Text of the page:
Monday, November 17, 2008

Space Oddities: New Yorker Fiction

Fosco is one of the few people he knows who still reads short stories. As the novel and the memoir battle for dominance in book sales and as the "personal essay" becomes the standard non-journalistic genre for magazine publication, the short story remains almost entirely irrelevant to literary culture (to say nothing of popular culture). The short story is essentially an academic exercise at this point--a genre practiced for its own sake, with little interest from most literary readers.

The educated reader can still find short stories in two main sources: McSweeney's (which has had some financial difficulties) and The New Yorker. While Fosco enjoys much of the McSweeney's short fiction, his relationship to NYer fiction is more ambivalent. Truly, Fosco only reads about five NYer stories a year.

And yet, some of Fosco's very favorite recent stories first appeared in that magazine: Jonathan Safran Foer's "A Primer for the Punctuation of Heart Disease" (6/10/02), Stuart Dybek's "If I Vanished," "Roy Spivey" by Miranda July (6/11/07), "Spider Boy," by Joyce Carol Oates.

And yet, Fosco still can't bring himself to read most NYer fiction. In fact, there is a very complicated set of rules that determine the likelihood of Fosco reading a New Yorker story.

Fosco is less likely to read a story IF

  1. he's never heard of the author (sorry, Janet Frame).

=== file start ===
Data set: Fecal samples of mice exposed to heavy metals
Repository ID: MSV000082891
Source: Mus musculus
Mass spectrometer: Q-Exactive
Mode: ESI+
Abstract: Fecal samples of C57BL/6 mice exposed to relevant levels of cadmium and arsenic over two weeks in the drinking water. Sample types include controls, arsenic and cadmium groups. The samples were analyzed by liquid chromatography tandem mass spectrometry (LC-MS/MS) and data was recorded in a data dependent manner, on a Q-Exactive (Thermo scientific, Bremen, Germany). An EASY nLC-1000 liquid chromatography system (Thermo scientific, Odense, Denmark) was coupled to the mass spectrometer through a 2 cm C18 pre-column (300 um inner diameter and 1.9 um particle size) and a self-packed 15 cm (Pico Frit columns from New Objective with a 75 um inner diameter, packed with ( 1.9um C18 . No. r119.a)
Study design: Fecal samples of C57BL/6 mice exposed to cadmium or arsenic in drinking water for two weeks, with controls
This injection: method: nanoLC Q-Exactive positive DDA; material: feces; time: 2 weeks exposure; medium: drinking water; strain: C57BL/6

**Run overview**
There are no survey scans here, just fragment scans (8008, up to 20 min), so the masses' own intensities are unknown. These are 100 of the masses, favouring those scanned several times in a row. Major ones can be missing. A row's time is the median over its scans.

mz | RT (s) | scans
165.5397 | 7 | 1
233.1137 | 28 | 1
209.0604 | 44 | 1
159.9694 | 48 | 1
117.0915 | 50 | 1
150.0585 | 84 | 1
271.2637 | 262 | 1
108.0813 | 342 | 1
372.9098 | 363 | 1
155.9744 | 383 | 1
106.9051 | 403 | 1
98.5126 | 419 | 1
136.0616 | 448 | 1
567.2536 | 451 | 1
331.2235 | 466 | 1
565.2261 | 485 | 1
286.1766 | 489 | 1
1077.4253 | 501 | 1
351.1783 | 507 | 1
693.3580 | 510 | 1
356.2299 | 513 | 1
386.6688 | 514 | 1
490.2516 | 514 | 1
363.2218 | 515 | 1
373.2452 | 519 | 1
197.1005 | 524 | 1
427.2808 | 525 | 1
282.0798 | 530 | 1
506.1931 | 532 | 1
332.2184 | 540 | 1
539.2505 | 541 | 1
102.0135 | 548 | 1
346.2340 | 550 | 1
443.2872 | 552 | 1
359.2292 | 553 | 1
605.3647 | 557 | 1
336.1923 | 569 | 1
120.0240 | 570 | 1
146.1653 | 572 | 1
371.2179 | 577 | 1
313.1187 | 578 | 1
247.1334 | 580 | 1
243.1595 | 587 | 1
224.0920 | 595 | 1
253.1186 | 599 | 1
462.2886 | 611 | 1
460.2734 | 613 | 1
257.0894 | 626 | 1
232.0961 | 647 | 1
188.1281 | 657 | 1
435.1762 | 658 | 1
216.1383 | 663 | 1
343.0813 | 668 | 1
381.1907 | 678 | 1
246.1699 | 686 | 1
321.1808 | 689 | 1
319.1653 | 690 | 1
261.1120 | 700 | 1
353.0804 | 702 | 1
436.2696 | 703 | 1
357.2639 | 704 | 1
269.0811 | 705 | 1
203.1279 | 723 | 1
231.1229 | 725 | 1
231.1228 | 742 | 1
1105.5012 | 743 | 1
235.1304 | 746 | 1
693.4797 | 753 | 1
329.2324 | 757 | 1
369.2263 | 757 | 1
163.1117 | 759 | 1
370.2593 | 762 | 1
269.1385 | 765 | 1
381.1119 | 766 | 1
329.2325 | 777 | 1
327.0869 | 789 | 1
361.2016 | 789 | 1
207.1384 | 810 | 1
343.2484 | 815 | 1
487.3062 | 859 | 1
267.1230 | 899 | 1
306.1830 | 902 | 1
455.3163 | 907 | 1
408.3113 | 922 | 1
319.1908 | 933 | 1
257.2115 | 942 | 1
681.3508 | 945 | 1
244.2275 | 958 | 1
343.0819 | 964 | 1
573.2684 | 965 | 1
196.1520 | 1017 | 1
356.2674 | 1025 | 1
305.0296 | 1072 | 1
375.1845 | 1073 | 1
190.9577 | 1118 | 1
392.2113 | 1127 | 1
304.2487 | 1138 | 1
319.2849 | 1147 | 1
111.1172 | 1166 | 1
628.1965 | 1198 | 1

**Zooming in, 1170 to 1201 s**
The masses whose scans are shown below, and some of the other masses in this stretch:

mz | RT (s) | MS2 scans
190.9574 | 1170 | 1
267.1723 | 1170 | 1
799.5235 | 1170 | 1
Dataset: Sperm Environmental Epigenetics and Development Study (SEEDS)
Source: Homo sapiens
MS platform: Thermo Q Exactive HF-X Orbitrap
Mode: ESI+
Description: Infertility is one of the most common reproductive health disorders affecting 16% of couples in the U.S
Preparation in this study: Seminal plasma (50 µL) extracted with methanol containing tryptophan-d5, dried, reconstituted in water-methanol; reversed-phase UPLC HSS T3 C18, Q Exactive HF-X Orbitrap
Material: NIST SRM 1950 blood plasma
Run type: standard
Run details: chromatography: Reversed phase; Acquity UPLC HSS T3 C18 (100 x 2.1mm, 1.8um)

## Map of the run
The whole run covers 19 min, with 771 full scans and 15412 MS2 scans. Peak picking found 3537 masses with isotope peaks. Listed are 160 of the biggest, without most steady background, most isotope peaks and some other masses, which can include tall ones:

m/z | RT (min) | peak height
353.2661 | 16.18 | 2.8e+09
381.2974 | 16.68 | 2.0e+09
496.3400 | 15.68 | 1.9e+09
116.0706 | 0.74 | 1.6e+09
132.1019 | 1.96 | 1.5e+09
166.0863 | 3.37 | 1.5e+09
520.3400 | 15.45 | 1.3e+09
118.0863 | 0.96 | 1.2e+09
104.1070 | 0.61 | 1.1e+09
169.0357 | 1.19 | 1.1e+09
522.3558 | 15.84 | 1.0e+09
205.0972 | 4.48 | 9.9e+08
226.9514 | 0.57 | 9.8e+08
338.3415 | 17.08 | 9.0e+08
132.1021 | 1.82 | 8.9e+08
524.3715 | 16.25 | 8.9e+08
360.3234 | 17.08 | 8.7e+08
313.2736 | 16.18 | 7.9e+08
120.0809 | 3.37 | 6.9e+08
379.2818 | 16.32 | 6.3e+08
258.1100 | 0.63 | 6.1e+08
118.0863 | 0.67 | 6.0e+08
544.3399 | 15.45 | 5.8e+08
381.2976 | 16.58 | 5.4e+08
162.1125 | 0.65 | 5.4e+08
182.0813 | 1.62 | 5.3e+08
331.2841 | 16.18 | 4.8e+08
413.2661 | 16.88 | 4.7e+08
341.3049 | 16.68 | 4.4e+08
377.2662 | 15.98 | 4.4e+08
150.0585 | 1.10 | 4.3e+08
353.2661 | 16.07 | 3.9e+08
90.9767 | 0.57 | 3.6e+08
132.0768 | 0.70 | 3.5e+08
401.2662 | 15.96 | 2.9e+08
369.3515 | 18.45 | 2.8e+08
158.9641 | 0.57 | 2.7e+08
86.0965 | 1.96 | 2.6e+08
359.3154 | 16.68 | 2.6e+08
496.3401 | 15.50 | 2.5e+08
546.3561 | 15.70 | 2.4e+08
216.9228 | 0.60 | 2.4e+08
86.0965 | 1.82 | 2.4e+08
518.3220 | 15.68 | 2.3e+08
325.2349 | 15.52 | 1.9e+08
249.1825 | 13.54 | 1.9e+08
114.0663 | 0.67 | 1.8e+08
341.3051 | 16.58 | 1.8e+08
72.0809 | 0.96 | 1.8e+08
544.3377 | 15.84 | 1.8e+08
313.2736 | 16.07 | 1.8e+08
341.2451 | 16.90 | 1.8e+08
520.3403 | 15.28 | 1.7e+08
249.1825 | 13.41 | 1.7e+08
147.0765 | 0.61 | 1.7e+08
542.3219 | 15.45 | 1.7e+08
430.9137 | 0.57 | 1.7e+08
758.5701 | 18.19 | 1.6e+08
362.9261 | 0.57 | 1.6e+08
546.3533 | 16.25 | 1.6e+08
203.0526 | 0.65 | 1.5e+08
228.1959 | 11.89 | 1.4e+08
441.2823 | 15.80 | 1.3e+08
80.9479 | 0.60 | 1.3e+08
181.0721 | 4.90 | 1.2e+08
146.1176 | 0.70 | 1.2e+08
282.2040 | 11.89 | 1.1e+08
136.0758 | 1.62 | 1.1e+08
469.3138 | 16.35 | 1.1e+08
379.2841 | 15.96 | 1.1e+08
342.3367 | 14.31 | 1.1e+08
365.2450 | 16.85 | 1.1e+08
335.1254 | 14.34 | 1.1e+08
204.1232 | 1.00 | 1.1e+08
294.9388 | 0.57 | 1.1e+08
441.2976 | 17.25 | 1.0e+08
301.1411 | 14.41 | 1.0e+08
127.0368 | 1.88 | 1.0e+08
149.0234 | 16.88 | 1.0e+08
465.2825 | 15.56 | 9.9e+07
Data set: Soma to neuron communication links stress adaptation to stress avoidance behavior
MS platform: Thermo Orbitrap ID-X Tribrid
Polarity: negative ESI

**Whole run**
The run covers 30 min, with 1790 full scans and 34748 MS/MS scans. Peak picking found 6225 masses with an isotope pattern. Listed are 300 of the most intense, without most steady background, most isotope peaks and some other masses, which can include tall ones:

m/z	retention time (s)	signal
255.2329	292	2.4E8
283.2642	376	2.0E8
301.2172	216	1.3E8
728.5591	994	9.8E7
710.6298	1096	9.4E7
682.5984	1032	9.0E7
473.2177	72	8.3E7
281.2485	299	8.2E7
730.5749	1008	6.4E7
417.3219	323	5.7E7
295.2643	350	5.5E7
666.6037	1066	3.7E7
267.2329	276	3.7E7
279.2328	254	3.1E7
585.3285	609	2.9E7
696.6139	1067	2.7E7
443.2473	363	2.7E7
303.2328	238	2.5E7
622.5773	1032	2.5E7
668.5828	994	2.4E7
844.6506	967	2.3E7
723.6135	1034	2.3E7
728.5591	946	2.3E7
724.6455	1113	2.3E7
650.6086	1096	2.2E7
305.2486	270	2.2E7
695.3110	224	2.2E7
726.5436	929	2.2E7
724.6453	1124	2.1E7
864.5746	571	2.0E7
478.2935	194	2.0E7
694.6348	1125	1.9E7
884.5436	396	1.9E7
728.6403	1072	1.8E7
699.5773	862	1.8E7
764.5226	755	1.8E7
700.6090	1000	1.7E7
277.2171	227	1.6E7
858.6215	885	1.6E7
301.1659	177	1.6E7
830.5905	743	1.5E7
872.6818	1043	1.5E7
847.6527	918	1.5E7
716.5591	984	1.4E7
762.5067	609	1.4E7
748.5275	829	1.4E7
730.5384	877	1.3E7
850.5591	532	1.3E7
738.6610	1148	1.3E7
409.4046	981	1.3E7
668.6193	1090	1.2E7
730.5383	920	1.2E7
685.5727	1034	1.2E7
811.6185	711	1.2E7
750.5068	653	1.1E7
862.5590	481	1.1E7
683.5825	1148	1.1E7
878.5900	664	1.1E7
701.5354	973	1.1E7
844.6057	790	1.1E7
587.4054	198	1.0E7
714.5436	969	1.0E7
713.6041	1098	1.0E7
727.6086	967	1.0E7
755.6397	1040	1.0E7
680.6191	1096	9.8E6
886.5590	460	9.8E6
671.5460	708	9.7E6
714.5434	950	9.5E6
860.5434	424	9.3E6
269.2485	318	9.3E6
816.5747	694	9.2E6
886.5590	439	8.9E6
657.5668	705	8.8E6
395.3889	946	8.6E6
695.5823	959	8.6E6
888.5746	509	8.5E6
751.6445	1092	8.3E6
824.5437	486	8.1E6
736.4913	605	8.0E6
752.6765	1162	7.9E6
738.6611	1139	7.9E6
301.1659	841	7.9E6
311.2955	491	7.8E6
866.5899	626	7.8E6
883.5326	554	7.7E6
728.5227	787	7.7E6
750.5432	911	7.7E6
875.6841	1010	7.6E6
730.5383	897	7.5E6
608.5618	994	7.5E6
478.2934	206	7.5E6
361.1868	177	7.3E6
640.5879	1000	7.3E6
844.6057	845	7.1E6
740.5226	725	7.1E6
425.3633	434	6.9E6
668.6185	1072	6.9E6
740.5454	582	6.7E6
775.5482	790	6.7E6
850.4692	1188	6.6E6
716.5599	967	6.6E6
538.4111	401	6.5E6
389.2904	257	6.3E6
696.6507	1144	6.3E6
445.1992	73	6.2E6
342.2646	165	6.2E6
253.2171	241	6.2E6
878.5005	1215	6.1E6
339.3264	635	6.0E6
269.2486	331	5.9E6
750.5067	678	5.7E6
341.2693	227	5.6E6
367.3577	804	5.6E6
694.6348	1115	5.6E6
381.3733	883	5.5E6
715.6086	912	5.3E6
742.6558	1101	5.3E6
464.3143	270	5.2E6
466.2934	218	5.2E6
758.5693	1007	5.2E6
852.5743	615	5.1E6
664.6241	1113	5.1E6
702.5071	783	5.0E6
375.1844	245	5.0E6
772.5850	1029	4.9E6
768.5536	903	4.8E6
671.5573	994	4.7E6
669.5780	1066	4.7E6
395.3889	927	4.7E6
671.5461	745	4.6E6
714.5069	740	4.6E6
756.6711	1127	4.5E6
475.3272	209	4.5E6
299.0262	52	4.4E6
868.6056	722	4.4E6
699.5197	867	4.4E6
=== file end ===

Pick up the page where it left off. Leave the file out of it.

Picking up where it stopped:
2. dislikes almost everything else written by that author (sorry, John Updike).
  3. the story appears to contain numerous words NOT in English (sorry, Daniel Alarcon).
  4. it's by Roddy Doyle or Tessa Hadley (sorry, Roddy Doyle and Tessa Hadley).
Fosco is more likely to read a story IF
  1. it's written by a writer whose previous work he admires (George Saunders!)
  2. it's short (Miranda July!)
  3. it's "ripped from the headlines" (Joyce Carol Oates!)
  4. there is a cool picture next to it
So, based on the second rule #4 (cool picture), Fosco read last week's story by Jonathan Lethem called "Lostronaut." It's an epistolary short story, a form that Fosco does not particularly like. It's a one-sided correspondence from an astronaut trapped in an international space station as it begins to shut down. There are some remarkably affecting passages in the story, especially the description of an emergency space walk:
Oh, the lie of weightlessness! We feel we’re floating only because we’re forever falling, as in an elevator with no bottom floor to smash into. And so, inside the elevator, the human party continues oblivious, the riders flirt and complain and mix zero-G cocktails, or chase bewildered zero-G leaf-cutter bees. Outside the ship, our consoling elevator’s walls dissolved, Keldysh and I were two specks falling forever, specks streaming down the face of the night. Ourselves plummeting downward to the gassy blue orb, the gassy blue orb also plummeting at the same mad rate away from us.
And yet, there are also some stupid bits (like why does the narrator need to have cancer?). But, on the whole, the narrator's mix of forced good nature, gallows humor, and willing acquiescence to her fate is strangely appealing.

There is another beautiful bit at the end, as the narrator resigns herself to her fate: abandoned in void, the space station begins to shut down.
(Did you know we can’t even properly gaze at the stars now? Our breath fogs any window we turn to. We’re moisture, Chase, we’re returning to dew.)
Perhaps it's something about the times in which we live, but this kind of dreamy resignation seems appropriate right now.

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